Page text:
What Is a Special Counsel and What Does One Do?

WASHINGTON — Attorney General Merrick B. Garland’s appointment on Friday of Jack Smith, a longtime prosecutor, as a special counsel to oversee two criminal inquiries involving former President Donald J. Trump renewed attention on a position that has played a significant role in politically charged investigations in recent years. Here’s a closer look.

A special counsel is a semi-independent federal prosecutor.

Normally, U.S. attorneys or the head of the Justice Department’s criminal division oversee criminal investigations, and they are subject to the department’s regular chain of command, leading through other politically appointed officials to the attorney general.

But in “extraordinary circumstances,” Justice Department regulations allow the attorney general to appoint a special counsel. Such situations include when an investigation would raise the appearance of a conflict of interest for the department or when there is some other reason it would be in the public interest to appoint an outside prosecutor.

In this case, Mr. Garland cited the 2024 election ambitions of Mr. Trump and President Biden. Mr. Trump announced on Tuesday that he would make a third bid for the presidency and Mr. Biden has indicated that he intends to run as well.

“Appointing a special counsel here is the right thing to do,” Mr. Garland said. “The extraordinary circumstances presented here demand it.”

Special counsels enjoy greater day-to-day autonomy than U.S. attorneys, even though they must obey Justice Department policies and remain subject to the oversight of the attorney general.

They also have protections against being arbitrarily fired: An attorney general may remove them only if they commit misconduct.

In addition, while an attorney general retains the power to overrule a special counsel’s decision to take a significant step — like indicting somebody — the Justice Department must tell Congress if that happened when the investigation ends. That rule is intended to serve as a check against abuse by ensuring that lawmakers will find out what happened.

No, the appointment is not expected to significantly draw out the inquiry. Mr. Smith could in theory hire all-new investigators and prosecutors to work on the cases, which would slow it down. But the simpler choice would be to keep most or all of the law enforcement officials already working on the investigations that he is now taking over.

Mr. Garland repeatedly emphasized that he wanted the investigations to be completed swiftly.

“I am confident this appointment will not slow the completion of these investigations,” the attorney general said. “The men and women who are pursuing these investigations are conducting themselves in accordance with the highest standards of professionalism.”

No. Independent counsels no longer exist.

In the late 20th century, independent counsels were periodically appointed to investigate allegations of wrongdoing among high-level officials. That includes investigations into the Iran-contra scandal during the Reagan administration and former President Bill Clinton over the Whitewater land deal and his affair with Monica Lewinsky.

Congress had enacted the law enabling the appointment of independent counsels after the Watergate scandal, when President Richard M. Nixon ordered the dismissal of the Watergate prosecutor in what became known as the “Saturday Night Massacre.”

Under the law, independent counsels reported to a panel of judges and could not be fired by anyone subject to a president’s control. The Justice Department also had no say in the investigation’s budget, duration or expansion. But while the Supreme Court upheld this arrangement, critics across the ideological spectrum eventually agreed that the law could allow prosecutors to run amok.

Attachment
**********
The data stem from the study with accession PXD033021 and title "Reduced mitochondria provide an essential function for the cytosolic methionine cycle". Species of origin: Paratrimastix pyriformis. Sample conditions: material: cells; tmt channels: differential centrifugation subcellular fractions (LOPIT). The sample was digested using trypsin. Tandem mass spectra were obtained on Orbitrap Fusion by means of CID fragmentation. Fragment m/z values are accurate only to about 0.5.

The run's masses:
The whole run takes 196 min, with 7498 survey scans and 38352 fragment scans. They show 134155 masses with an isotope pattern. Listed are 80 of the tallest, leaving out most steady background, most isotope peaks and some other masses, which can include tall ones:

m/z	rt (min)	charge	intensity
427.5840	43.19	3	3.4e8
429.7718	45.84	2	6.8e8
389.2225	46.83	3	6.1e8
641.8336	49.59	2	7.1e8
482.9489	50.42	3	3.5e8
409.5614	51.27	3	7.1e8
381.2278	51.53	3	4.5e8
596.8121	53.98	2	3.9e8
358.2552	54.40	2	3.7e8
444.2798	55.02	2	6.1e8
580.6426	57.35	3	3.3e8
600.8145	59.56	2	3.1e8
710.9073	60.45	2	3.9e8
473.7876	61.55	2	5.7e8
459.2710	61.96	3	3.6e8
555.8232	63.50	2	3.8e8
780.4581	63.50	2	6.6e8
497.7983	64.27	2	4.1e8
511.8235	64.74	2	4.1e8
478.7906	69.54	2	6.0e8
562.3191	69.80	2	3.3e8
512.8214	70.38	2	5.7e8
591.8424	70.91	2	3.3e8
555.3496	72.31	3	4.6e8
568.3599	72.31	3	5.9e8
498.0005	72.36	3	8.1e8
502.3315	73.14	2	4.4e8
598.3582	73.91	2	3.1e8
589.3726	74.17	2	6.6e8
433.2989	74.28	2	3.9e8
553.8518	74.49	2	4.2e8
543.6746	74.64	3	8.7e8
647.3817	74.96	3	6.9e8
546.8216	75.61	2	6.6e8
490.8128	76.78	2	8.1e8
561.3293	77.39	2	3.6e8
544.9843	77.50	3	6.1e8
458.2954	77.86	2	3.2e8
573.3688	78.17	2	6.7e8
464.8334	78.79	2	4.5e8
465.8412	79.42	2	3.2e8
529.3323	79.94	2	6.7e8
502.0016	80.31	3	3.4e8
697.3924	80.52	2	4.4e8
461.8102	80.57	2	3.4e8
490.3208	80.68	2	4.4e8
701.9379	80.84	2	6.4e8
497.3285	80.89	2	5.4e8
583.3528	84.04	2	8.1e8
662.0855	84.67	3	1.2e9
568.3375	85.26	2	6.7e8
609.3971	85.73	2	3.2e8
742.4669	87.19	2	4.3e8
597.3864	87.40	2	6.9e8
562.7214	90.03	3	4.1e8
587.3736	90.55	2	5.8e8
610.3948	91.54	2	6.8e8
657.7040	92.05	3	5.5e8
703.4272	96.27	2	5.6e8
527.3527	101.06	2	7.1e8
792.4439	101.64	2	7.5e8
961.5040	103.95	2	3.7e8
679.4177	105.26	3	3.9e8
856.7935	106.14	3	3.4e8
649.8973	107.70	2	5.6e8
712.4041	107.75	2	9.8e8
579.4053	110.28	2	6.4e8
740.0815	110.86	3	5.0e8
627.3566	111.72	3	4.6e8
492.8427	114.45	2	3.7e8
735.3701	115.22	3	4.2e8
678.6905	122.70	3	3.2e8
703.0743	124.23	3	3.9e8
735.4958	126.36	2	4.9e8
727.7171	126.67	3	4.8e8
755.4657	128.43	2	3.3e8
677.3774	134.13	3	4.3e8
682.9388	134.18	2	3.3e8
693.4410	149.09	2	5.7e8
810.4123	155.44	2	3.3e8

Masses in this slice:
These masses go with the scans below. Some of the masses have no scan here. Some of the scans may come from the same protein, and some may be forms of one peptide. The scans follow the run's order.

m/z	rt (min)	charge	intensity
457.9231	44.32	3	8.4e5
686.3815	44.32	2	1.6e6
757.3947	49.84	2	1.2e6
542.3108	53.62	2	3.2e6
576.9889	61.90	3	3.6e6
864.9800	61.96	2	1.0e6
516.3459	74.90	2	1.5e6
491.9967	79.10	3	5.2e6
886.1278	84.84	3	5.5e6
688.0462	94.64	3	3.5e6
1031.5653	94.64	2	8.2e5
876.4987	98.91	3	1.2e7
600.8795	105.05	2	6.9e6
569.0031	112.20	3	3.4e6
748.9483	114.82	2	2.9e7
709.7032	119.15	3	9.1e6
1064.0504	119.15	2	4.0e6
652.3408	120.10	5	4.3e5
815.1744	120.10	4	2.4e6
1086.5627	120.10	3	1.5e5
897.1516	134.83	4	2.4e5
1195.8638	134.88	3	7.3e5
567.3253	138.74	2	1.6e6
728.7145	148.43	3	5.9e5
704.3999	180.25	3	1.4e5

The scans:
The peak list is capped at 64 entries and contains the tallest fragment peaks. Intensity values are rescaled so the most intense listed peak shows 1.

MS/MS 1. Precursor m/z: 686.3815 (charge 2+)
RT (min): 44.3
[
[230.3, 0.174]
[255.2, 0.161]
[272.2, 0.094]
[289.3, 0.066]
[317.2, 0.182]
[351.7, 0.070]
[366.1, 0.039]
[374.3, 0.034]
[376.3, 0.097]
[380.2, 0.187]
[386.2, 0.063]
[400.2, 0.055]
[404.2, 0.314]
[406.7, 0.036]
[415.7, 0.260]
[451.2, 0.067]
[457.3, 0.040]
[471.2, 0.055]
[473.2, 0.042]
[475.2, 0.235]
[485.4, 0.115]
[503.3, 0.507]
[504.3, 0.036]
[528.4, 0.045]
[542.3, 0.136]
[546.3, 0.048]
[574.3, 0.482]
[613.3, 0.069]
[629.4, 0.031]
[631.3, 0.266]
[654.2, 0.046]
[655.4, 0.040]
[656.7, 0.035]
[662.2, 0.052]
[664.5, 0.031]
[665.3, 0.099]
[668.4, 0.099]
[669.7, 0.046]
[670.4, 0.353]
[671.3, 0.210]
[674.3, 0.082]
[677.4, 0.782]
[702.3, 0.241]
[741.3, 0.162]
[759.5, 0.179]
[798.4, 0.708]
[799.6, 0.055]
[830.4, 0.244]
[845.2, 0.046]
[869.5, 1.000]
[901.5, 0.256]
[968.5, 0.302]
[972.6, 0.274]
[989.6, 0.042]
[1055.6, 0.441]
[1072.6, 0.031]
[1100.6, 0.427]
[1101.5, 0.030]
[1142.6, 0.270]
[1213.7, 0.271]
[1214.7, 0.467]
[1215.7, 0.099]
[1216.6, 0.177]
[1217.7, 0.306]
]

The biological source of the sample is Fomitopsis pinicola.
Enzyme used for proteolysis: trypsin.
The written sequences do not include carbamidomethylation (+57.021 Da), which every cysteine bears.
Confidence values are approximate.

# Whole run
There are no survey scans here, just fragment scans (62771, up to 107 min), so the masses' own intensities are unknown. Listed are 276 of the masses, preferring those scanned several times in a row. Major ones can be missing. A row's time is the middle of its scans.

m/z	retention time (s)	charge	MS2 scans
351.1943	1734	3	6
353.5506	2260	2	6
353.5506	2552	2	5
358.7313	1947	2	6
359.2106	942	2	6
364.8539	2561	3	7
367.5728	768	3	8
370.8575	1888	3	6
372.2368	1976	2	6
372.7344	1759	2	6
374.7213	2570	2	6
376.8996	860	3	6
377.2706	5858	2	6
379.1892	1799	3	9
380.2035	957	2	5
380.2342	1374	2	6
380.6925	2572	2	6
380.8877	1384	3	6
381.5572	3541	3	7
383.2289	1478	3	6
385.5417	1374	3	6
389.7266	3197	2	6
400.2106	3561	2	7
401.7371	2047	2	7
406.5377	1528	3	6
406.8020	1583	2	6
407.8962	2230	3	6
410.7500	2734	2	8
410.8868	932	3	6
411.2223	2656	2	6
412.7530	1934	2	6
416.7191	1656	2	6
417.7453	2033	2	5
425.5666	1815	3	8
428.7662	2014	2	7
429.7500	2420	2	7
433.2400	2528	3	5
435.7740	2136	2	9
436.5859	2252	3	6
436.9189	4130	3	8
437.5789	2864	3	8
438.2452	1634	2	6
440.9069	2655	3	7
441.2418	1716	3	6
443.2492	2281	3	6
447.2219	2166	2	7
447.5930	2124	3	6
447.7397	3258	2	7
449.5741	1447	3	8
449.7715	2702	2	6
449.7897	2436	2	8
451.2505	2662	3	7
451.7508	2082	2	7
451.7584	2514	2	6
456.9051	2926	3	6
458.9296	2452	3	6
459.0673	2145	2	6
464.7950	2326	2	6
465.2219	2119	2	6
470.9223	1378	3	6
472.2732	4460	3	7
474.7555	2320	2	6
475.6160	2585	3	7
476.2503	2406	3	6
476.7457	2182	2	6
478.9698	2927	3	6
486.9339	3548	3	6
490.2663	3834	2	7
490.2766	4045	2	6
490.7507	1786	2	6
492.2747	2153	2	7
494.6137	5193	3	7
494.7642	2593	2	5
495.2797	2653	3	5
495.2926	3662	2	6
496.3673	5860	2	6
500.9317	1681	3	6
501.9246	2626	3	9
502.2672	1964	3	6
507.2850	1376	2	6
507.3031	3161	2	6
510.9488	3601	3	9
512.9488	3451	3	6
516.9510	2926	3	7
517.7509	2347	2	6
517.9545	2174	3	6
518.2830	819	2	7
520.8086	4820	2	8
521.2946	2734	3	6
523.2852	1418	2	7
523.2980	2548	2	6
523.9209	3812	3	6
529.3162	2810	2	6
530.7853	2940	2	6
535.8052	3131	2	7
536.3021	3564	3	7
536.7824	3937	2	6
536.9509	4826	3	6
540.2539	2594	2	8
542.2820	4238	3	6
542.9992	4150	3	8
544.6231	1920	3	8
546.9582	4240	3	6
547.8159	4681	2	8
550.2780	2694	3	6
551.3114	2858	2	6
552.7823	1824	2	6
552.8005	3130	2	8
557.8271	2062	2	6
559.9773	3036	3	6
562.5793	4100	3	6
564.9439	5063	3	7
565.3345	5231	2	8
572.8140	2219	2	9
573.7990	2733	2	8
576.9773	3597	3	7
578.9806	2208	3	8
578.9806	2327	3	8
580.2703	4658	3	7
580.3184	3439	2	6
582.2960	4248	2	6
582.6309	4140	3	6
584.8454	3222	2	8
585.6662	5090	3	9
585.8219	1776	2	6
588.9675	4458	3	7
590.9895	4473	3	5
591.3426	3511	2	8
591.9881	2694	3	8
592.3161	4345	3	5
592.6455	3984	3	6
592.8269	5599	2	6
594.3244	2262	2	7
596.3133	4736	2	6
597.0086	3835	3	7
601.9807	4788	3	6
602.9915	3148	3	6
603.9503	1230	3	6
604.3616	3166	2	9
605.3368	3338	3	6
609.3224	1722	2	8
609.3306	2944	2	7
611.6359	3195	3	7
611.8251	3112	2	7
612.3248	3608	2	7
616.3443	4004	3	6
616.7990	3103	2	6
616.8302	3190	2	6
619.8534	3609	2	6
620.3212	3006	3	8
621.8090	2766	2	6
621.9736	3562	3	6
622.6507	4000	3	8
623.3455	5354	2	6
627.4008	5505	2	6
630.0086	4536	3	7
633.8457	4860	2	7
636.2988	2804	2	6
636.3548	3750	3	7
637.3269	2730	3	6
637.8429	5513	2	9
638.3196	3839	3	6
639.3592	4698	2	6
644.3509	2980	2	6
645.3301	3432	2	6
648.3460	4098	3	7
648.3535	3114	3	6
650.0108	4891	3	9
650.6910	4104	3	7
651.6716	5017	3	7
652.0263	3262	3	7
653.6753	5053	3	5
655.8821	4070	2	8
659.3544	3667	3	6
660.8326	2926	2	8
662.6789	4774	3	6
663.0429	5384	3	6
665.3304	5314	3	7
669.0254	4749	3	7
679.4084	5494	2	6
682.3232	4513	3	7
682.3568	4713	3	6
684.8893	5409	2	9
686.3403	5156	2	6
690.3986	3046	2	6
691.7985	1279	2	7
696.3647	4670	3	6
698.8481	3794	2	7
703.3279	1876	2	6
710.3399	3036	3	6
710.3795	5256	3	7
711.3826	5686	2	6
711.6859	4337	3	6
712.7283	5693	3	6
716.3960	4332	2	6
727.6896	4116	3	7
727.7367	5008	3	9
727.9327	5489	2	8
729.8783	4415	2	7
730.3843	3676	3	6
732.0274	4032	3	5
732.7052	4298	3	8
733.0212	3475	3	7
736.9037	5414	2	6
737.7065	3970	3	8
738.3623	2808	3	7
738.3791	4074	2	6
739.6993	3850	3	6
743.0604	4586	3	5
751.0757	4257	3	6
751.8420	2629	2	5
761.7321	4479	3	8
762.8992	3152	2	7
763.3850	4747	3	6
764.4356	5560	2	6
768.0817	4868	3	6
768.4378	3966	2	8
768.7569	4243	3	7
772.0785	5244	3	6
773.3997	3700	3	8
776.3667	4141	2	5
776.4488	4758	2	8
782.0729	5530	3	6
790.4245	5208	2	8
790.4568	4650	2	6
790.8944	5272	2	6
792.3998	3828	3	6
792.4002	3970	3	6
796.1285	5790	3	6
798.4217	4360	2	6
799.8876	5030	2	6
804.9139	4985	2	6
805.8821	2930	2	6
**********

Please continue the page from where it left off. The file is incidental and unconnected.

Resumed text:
Congress did not renew the law when it expired in 1999. Instead, the Justice Department during the Clinton administration issued internal regulations enabling special counsels to remain subject to the supervision of the attorney general.

In 2017, the Justice Department appointed Robert S. Mueller III, a retired former federal prosecutor and former F.B.I. director, to take over the investigation into Russian election interference and any ties to the Trump campaign.

The F.B.I. began that investigation in July 2016, and Mr. Mueller pursued it — along with a related inquiry into whether Mr. Trump illegally obstructed the investigation — for about two more years. In 2019, he delivered a final report that detailed many links between the Kremlin and associates of Mr. Trump but did not charge any Trump associate with a criminal conspiracy with Russia.

After Mr. Mueller finished his work, the attorney general at the time, William P. Barr, assigned a U.S. attorney for Connecticut, John H. Durham, to investigate the origins of the Russian inquiry. In October 2020, Mr. Barr bestowed special counsel status on Mr. Durham, entrenching him to continue his work under the Biden administration.

Mr. Barr’s frequent public pronouncements about the investigation helped stoke expectations among Mr. Trump’s supporters that Mr. Durham would prosecute high-level F.B.I. or intelligence officials for a “deep state” conspiracy against Mr. Trump.

But Mr. Durham failed to bring any such cases. Instead he developed two narrow cases involving charges of false statements related to outside efforts to investigate Mr. Trump and Russia. He also used court filings to insinuate that he believed the Hillary Clinton campaign and Democrats conspired to frame Mr. Trump for collusion even though he did not charge such a conspiracy.

Both defendants were acquitted. Mr. Durham is now apparently writing a report for Mr. Garland about his work.

Sumber: www.nytimes.com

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